In October 2018, Carnegie Council's Asia Dialogues program is leading a fact-finding trip to Manila to investigate the effects of climate change on Philippine politics and society.
With severe typhoons a regular occurrence, the Philippines has become the portrait of climate change victimhood. At COP21 in Paris, the country's representative told delegates: "For the Philippines, climate change means sorrowful catalogues of casualty and fatality; the countless voices of the homeless and the grieving, their very tears and screams carried to us by the winds and waves that blew their homes away." Many island nations like the Philippines are already being affected by rising sea levels, a specter of what lies ahead for low-lying cities such as Miami, Florida. How is the encroaching threat of climate change reshaping culture, politics, and even faith in these communities? How can the claim of economic prosperity be reconciled with the equally valid claim of sustainability and conservation? How can the way Filipinos are coping with extreme climate change-related weather and disasters inform the rest of the world about response and resilience?
Drawn from a variety of professional, regional, and academic backgrounds, the group of Pacific Delegates selected to join this trip are as follows:
Ratchada Arpornsilp (Thailand) is a Thai Fulbright Hubert H. Humphrey Fellow for 2017-2018 at the International Program, College of Agriculture and Life Sciences in Cornell University.
Junko Asano (Hong Kong) is a Ph.D. candidate in international development at the University of Oxford and a senior research assistant in public international law at City University of Hong Kong.
Candace Burnham (U.S.) is an analyst with the New York State Police, assigned to the New York State Intelligence Center, a post-9/11 fusion center that links local, state, tribal, and federal partners to prevent major criminal threats.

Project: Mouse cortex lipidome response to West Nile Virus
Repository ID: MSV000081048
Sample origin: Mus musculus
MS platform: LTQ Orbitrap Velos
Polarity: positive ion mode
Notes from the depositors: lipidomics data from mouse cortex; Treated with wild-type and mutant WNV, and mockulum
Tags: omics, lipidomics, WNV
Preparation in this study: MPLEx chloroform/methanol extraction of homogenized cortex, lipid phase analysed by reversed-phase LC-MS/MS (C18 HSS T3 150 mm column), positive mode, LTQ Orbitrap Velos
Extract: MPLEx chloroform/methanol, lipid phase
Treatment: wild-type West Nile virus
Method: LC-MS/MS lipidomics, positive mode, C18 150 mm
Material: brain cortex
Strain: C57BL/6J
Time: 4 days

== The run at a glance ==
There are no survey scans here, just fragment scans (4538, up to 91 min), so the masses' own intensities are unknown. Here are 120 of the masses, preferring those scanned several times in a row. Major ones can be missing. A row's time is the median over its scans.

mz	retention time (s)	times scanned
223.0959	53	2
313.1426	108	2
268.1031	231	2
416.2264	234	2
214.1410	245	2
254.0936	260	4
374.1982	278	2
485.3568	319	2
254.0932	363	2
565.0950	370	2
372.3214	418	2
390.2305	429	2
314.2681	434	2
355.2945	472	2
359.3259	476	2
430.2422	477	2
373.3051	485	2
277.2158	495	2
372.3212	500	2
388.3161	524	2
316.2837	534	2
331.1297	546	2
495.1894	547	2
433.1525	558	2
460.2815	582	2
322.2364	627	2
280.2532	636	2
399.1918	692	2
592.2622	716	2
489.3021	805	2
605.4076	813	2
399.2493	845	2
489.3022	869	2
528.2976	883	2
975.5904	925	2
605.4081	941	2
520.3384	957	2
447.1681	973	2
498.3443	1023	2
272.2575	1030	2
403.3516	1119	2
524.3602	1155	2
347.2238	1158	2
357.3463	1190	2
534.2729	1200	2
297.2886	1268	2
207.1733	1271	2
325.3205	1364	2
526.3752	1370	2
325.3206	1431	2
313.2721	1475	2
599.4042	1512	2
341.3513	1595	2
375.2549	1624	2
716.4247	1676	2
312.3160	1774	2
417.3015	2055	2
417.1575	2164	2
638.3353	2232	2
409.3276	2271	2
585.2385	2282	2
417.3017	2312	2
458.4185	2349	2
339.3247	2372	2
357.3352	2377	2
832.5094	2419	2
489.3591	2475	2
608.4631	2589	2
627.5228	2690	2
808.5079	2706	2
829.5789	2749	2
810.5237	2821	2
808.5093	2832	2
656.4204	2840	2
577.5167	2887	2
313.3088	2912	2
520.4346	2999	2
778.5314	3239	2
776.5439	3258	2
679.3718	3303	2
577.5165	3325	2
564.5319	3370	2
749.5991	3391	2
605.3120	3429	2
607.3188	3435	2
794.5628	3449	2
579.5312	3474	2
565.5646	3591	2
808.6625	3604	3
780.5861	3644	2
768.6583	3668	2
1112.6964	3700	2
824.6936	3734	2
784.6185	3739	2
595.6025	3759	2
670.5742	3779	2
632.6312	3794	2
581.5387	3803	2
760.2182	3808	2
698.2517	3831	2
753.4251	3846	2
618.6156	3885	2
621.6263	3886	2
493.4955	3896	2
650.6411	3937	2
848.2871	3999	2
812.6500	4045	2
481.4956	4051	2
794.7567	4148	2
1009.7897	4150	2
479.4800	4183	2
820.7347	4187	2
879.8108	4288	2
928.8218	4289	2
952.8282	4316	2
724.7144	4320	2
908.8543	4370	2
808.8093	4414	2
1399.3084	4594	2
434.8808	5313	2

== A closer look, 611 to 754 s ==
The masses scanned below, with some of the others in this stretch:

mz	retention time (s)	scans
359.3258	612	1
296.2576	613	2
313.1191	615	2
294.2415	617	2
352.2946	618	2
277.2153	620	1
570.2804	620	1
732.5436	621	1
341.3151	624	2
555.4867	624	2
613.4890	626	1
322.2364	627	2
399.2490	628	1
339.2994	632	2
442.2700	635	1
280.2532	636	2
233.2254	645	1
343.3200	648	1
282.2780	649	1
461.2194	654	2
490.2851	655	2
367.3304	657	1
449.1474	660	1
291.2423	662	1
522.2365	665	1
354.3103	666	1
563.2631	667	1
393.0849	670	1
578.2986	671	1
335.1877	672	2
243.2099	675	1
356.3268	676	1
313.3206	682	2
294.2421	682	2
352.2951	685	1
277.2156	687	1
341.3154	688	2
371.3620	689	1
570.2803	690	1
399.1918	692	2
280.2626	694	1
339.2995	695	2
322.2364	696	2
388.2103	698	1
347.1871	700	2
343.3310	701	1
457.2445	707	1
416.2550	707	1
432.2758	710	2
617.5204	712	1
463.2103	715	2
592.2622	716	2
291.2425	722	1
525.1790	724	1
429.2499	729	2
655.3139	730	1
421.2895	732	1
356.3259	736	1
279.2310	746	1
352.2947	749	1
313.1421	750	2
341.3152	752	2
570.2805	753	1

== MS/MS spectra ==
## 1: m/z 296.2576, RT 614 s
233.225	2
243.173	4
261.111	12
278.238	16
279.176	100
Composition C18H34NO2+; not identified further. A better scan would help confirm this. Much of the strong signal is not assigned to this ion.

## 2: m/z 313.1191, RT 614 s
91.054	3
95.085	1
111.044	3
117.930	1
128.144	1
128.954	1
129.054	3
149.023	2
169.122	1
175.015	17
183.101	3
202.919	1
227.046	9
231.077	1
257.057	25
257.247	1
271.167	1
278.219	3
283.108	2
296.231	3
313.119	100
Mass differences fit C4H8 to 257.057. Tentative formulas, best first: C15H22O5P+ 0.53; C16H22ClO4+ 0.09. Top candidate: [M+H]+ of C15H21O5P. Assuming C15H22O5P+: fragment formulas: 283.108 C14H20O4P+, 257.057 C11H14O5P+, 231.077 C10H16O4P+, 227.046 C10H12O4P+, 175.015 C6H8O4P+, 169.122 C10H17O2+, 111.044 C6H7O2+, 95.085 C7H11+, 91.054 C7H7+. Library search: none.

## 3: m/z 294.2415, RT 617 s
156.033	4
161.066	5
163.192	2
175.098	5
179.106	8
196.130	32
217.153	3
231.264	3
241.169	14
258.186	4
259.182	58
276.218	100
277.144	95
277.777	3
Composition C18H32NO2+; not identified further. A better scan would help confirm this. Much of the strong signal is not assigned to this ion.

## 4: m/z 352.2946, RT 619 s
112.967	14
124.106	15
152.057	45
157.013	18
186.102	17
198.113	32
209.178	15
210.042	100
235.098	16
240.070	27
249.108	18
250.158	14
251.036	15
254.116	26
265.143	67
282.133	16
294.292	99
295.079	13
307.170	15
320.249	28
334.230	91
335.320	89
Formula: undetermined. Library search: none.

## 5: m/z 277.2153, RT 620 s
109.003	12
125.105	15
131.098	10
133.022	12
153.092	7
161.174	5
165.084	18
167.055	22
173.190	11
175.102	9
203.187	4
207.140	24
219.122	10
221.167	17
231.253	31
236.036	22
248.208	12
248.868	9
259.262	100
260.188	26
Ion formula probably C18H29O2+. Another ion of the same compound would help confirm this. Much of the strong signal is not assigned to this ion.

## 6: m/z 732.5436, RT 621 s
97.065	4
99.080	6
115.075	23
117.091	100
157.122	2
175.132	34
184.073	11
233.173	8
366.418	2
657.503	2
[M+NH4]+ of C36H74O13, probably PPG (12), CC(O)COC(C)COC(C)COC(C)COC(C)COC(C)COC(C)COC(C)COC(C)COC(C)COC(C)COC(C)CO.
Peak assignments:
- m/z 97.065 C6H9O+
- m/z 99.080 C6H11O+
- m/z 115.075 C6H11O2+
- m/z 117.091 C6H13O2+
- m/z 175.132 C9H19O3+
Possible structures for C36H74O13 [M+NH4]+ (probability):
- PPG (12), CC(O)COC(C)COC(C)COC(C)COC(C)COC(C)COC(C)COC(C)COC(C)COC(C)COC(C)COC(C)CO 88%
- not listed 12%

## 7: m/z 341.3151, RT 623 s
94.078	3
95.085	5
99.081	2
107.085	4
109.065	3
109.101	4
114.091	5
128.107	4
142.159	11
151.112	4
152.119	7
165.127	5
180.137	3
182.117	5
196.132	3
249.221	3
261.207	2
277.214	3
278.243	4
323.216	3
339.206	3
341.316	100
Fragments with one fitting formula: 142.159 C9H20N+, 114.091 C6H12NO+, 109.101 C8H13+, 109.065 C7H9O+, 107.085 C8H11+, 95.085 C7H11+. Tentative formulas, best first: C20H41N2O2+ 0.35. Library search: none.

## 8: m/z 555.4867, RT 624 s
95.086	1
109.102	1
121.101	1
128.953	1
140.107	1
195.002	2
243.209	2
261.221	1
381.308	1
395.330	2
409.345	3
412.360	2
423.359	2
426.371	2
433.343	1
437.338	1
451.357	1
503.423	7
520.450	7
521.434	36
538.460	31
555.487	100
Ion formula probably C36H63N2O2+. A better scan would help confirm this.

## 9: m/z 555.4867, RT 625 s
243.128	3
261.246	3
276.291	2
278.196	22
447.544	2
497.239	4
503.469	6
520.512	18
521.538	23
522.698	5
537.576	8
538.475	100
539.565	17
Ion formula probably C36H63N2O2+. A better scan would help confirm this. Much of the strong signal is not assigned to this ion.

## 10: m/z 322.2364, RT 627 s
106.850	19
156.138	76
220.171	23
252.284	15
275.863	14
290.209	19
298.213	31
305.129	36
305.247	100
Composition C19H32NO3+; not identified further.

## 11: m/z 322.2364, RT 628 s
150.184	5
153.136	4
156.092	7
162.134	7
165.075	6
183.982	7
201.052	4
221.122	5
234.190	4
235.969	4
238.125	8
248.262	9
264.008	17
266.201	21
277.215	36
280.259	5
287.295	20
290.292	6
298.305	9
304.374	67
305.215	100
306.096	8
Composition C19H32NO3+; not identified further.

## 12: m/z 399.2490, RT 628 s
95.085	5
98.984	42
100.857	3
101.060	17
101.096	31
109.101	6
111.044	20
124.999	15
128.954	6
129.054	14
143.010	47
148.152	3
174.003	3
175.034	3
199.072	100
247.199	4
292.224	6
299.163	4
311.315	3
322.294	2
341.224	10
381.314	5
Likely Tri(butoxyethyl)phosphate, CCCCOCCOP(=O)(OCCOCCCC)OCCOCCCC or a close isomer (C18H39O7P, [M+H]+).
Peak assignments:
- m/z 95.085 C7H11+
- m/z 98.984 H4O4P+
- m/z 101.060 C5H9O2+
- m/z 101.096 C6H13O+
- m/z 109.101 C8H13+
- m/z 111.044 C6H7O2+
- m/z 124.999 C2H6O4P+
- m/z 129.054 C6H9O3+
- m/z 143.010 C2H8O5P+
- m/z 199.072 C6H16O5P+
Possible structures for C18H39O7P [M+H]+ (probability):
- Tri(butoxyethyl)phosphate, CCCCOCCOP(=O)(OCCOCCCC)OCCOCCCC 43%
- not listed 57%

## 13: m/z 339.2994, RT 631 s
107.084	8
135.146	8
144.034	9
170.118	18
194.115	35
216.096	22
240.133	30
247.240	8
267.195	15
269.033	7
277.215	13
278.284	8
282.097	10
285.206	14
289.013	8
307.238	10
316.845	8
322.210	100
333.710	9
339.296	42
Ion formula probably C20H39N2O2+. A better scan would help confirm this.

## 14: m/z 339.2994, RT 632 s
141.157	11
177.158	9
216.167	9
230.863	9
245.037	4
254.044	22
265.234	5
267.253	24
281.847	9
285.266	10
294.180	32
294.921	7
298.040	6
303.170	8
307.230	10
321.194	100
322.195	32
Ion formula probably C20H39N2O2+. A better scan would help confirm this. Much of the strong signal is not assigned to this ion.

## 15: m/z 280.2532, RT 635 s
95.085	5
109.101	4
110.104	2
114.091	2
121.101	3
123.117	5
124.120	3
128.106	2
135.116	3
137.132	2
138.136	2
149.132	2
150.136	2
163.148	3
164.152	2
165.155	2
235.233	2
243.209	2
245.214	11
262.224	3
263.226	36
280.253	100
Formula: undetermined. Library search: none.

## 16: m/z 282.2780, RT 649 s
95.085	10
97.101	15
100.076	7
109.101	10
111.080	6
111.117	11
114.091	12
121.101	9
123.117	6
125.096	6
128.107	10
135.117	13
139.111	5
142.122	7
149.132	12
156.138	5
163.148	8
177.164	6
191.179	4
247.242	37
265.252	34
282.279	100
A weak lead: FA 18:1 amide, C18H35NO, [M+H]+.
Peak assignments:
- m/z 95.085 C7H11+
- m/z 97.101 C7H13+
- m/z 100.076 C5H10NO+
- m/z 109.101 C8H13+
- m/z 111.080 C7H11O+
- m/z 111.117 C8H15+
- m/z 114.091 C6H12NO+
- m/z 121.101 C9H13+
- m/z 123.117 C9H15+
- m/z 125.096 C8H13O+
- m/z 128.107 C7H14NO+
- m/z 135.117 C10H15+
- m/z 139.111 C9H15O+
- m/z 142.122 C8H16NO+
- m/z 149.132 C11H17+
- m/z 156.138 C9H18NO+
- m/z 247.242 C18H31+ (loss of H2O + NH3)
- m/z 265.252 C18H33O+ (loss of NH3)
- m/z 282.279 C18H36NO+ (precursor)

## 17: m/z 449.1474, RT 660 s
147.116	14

Milan Chen (Taiwan) is a doctoral researcher under the chair of environmental and climate policy at School of Governance, Technical University of Munich, Germany.
Layla Kilolu (U.S.) is an East West Center degree fellow and graduate student in the Department of Urban and Regional Planning at the University of Hawaii at Manoa, with an emphasis on disaster management and humanitarian assistance.
Autin McKinney (U.S.) is an MBA candidate at Harvard Business School, where he is a Tillman Scholar. He is also a captain in the U.S. Air Force Reserve and works with Defense Innovation Unit Experimental (DIUx).
Yoko Okura (Japan) is the country representative of SEEDS Asia, Myanmar, where she leads projects with government stakeholders and international organizations to develop, implement, and assess disaster risk reduction policies and programs at the school and community levels.
Jaehyeon Park (Korea) is a Ph.D. student in urban planning at the Luskin School of Public Affairs at the University of California, Los Angeles.
Mark Payumo (U.S.) is co-founder of Strategic & Warfare Studies Group, an emerging research entity on Asia-Pacific security.
Chetan Peddada (U.S.) is a senior manager at Liberty Mutual, where he leads a team that builds machine-learning applications that are widely used throughout the organization.
The Carnegie Council's Asia Dialogues program gratefully acknowledges the support for its work from the Henry Luce Foundation.